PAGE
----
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UNESCO Intangible Cultural Heritage Special Exhibition
The World of Traditional Performing Arts
Kabuki, Bunraku, Noh and Kyogen, Gagaku, Kumi-odori



This exhibition has been cancelled.
From Tuesday, March 10 to Sunday, May 24, 2020, the Agency for Cultural Affairs, Japan Arts Council, Tokyo National Museum, National Center for the Promotion of Cultural Properties, and the Yomiuri Shimbun will jointly hold a special exhibition of UNESCO Intangible Cultural Heritage (ICH), “The World of Traditional Performing Arts—Kabuki, Bunraku, Noh and Kyogen, Gagaku, Kumiodori.”
At this unprecedented exhibition, learn about Japan’s five performing arts that are on UNESCO’s Lists of Intangible Cultural Heritage—Kabuki, Bunraku, Nogaku (Noh and Kyogen), Gagaku, and Kumiodori—all at once!
The exhibition will be held as a part of Nihonhaku (Japan Cultural Expo) and the TSUMUGU Project to promote, restore, and preserve the beauty of Japan’s art, which the Japanese Government is pursuing in the lead-up to the Olympic and Paralympic Games Tokyo 2020. It will be held as a large-scale project linked to the opening ceremony of Nihonhaku in 2020. In line with Nihonhaku’s overarching theme of “Humanity and Nature in Japan,” the exhibition will close in on the notion of Japanese beauty through the Japanese traditional performing arts of Kabuki, Bunraku, Nogaku, Noh and Kyogen, and Kumiodori, which are on UNESCO’s Lists of Intangible Cultural Heritage.

The exhibition spaces will feature recreations of the stage scenery used in performances to produce the realistic ambience that is unique to these traditional performing arts. There will also be regular demonstration performances by professional performers on some of the stages. Precious videos of performances at the National Theatre of Japan will also be screened. Items that were actually used in performances will be on display, including shozoku robes and other costumes, musical instruments, and stage props. There will be interactive displays where visitors can dress up like Kabuki actors, as well as talk sessions and workshops by artisans who support the performers and the performances. These programs will allow anyone unfamiliar with these traditional performing arts, such as international visitors and younger generations of Japanese, to enjoy these art forms by looking, listening, and touching.
This is the first exhibition ever that will give visitors a real, up-close experience of five of Japan’s Intangible Cultural Heritage-listed traditional performing arts at one time.

Exhibition Structure
Chapter 1: Kabuki (Stage: Yoshitsune Senbon Zakura, nishiki-e (brocade picture), costumes, musical instruments, stage props, etc.)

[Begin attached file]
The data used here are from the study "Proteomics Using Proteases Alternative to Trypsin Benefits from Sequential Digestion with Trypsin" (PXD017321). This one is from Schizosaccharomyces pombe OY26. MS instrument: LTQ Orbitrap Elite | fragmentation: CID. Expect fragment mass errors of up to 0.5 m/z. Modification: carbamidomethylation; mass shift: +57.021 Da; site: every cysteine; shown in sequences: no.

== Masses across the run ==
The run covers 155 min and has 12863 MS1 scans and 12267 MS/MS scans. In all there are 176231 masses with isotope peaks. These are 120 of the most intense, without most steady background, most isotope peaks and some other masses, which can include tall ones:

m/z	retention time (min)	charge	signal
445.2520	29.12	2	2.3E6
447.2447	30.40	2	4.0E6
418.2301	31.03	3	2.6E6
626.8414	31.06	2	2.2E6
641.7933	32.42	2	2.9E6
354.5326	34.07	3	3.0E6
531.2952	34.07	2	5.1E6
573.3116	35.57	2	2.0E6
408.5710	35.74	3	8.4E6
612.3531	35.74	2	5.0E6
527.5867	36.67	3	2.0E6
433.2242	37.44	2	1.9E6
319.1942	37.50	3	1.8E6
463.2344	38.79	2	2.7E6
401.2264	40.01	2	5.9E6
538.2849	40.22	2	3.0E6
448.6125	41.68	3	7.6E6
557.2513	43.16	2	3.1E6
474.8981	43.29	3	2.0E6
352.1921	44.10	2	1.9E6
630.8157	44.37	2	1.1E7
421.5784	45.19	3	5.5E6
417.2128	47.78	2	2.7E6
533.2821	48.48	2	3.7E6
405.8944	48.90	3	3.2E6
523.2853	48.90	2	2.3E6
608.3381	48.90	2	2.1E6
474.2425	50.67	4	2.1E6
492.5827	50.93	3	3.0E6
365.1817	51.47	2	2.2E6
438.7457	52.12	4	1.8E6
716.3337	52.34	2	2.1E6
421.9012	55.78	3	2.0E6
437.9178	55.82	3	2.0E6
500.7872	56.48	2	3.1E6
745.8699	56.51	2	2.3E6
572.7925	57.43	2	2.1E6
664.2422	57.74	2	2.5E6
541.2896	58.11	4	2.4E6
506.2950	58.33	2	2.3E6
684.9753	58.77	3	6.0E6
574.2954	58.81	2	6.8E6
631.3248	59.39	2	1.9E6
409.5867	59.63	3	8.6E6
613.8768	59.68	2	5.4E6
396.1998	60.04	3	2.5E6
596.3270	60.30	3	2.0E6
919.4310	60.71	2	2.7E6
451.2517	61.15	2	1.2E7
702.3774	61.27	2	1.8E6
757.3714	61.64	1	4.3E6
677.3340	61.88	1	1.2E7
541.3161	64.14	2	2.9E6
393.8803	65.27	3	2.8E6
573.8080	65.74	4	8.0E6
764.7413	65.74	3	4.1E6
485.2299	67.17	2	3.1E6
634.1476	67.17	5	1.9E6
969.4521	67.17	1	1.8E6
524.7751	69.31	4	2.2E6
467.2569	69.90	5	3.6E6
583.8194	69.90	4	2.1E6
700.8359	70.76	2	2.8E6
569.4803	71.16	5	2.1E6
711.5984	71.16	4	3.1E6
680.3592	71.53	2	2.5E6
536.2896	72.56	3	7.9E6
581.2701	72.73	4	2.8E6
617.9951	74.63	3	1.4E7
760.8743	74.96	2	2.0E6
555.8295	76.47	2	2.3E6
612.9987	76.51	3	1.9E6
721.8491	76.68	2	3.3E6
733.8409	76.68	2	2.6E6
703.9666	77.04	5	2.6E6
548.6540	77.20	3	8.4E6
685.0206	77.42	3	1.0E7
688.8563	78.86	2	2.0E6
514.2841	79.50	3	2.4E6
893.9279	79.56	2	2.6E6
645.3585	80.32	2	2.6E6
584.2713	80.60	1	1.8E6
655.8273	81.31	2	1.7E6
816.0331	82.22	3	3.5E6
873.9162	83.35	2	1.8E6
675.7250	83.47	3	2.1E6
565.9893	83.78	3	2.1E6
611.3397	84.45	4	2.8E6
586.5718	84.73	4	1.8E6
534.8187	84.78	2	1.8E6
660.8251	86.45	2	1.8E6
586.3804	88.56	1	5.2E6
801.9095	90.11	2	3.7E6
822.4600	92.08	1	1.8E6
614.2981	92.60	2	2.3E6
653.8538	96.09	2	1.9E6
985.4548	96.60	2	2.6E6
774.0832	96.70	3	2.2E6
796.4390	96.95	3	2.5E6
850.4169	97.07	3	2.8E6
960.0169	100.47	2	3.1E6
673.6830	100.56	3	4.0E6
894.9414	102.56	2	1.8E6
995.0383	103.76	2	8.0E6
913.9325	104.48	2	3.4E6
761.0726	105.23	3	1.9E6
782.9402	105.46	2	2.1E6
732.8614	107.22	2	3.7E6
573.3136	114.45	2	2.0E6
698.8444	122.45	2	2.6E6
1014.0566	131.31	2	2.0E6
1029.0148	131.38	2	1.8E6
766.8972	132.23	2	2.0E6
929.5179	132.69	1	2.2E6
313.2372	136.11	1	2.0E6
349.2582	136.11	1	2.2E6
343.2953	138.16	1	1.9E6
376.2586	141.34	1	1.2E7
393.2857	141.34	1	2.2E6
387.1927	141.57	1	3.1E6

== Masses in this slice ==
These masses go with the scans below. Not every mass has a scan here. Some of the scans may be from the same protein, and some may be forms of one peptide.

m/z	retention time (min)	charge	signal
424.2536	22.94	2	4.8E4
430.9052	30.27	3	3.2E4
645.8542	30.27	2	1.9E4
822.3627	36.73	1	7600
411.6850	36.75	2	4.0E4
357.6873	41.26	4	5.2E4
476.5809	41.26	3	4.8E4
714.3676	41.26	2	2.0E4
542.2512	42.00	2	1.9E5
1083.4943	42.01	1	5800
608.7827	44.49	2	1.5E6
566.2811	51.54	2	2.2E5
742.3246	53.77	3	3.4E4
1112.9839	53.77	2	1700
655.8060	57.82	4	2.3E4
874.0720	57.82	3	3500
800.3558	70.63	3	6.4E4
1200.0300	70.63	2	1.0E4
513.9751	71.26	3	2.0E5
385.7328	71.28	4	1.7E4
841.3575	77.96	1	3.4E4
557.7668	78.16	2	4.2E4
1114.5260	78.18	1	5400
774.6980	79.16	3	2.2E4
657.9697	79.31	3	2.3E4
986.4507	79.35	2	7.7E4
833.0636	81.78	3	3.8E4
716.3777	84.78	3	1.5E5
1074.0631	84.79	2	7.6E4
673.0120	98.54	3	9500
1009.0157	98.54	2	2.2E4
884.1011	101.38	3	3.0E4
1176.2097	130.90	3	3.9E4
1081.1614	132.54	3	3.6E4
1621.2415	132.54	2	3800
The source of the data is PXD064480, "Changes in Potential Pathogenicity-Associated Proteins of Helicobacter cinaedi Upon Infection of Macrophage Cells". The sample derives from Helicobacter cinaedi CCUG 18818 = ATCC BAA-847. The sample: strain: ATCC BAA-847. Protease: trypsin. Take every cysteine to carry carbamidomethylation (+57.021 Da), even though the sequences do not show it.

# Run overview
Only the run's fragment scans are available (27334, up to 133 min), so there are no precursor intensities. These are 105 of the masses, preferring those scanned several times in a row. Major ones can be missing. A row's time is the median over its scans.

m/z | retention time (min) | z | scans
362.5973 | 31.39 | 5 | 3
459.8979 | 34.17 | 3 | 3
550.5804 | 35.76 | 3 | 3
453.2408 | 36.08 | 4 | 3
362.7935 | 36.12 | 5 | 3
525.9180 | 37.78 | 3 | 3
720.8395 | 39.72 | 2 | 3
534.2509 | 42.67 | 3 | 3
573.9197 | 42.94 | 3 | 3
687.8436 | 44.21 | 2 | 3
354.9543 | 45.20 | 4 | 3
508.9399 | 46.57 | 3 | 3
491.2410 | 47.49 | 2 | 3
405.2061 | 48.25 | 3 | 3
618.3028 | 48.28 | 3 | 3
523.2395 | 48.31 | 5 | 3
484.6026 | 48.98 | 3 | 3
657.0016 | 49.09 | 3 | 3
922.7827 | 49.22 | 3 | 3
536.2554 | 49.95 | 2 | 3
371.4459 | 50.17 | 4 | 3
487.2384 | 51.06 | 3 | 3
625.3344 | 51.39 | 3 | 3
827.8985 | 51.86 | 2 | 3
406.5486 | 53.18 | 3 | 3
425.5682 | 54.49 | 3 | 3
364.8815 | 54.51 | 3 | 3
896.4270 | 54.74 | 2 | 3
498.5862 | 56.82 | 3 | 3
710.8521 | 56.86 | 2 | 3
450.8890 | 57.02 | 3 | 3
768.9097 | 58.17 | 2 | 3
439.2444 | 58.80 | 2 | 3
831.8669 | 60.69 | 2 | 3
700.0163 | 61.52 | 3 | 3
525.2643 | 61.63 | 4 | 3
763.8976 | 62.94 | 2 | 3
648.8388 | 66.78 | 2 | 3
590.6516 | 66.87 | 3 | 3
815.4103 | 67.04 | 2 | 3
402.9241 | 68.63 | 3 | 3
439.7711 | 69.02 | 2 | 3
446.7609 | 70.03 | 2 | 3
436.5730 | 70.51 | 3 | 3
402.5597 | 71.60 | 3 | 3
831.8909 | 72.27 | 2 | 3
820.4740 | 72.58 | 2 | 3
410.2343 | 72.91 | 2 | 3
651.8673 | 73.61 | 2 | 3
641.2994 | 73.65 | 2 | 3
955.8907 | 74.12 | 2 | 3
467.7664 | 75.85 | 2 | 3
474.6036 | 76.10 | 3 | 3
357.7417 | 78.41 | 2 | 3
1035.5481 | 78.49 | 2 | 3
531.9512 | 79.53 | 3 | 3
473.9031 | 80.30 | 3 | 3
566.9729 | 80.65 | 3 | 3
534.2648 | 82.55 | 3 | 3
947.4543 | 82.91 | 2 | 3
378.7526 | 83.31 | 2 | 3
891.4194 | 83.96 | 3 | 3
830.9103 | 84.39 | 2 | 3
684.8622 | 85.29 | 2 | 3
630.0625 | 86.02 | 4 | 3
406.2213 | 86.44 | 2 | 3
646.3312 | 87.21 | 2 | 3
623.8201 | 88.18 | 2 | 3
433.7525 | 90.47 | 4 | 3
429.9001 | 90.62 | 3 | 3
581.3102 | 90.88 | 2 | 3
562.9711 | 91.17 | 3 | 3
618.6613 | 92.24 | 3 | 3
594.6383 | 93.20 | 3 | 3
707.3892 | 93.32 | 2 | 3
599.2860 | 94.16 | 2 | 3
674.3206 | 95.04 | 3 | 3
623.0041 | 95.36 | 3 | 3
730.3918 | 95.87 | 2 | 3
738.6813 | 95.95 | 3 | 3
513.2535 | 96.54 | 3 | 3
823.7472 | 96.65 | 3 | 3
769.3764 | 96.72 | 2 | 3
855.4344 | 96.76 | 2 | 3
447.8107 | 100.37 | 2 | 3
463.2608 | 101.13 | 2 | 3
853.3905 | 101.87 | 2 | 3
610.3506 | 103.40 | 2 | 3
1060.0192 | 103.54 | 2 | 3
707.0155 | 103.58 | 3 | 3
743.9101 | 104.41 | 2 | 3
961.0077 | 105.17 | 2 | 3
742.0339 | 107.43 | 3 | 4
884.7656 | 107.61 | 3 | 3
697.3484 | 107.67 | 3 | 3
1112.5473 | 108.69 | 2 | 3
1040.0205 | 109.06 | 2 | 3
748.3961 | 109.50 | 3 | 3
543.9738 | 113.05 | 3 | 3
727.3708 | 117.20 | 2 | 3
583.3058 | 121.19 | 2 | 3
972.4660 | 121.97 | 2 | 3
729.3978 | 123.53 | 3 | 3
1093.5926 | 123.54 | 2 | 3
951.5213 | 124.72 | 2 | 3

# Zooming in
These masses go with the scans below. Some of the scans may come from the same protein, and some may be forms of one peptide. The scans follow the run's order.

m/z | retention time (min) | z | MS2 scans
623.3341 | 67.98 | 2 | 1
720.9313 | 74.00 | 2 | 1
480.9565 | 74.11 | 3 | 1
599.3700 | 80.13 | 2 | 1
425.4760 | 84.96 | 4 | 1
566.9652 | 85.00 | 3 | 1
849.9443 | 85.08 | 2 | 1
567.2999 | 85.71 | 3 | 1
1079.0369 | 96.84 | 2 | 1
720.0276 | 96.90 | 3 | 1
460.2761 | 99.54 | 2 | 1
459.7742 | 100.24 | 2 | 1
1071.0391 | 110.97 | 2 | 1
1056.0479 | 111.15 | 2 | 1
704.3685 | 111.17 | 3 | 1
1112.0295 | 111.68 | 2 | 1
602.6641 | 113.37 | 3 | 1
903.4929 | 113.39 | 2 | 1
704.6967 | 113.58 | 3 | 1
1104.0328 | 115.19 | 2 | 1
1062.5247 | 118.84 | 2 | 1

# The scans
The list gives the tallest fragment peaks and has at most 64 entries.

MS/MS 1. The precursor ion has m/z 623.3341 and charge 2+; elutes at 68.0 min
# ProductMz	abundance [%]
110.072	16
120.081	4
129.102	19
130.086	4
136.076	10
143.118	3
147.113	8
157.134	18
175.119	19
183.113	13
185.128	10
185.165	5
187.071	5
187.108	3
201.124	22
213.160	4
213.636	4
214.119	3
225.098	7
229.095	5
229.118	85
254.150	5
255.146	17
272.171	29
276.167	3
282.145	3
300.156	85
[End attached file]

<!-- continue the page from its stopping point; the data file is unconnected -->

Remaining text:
Chapter 2: Bunraku (Stage: Honcho Nijushiko, kendai (lectern), shamisen, Bunraku puppets, costumes, stage props, performance photographs, etc.)
Chapter 3: Nogaku (Noh stage: Izutsu, Noh masks, Kyogen masks, Noh costumes, Kyogen costumes, tsukurimono (stage props), pictures, etc.)
Chapter 4: Kumiodori (Stage: Mekarushii, Nido Tekiuchi (Revenge of the Two Boys), bingata curtain, bingata costumes, stage props, etc.)
Chapter 5: Gagaku (Stage: Genjoraku Samai, Kasane shozoku robes, Ban-e shozoku robes, Ryoto shozoku robes, Chigomai shozoku robes, dadaiko drum, etc.)
* Ainu culture and folk performing arts will also be presented.

Enjoy traditional performing arts by looking, listening, and touching


Nihonhaku (Japan Cultural Expo)

With the aims of building momentum for the Olympic and Paralympic Games Tokyo 2020 and increasing the number of foreign tourists to Japan, the Japanese Government is rolling out Nihonhaku (Japan Cultural Expo) around the nation, promoting Japanese culture and arts that embody beauty of Japan and communicating their diverse and universe charm.

The TSUMUGU Project

The TSUMUGU Project: Promoting, Restoring, and Preserving the Beauty of Japan’s Art, a public-private joint initiative of Japan’s Agency for Cultural Affairs, Imperial Household Agency, and the Yomiuri Shimbun, was launched in November 2018 with the aim of passing onto future generations the beauty of Japan, such as fine arts and crafts of the Imperial Court, national treasures, and important cultural properties, etc., and communicating them to the world.

March 10 – May 24, 2020
■Hours 9:30-17:00 *Until 21:00 on Fridays and Saturdays (Last entry 30 minutes before closing)
■Closed:Mondays (Except March 30 and May 4, 2020)
Hyokeikan, Tokyo National Museum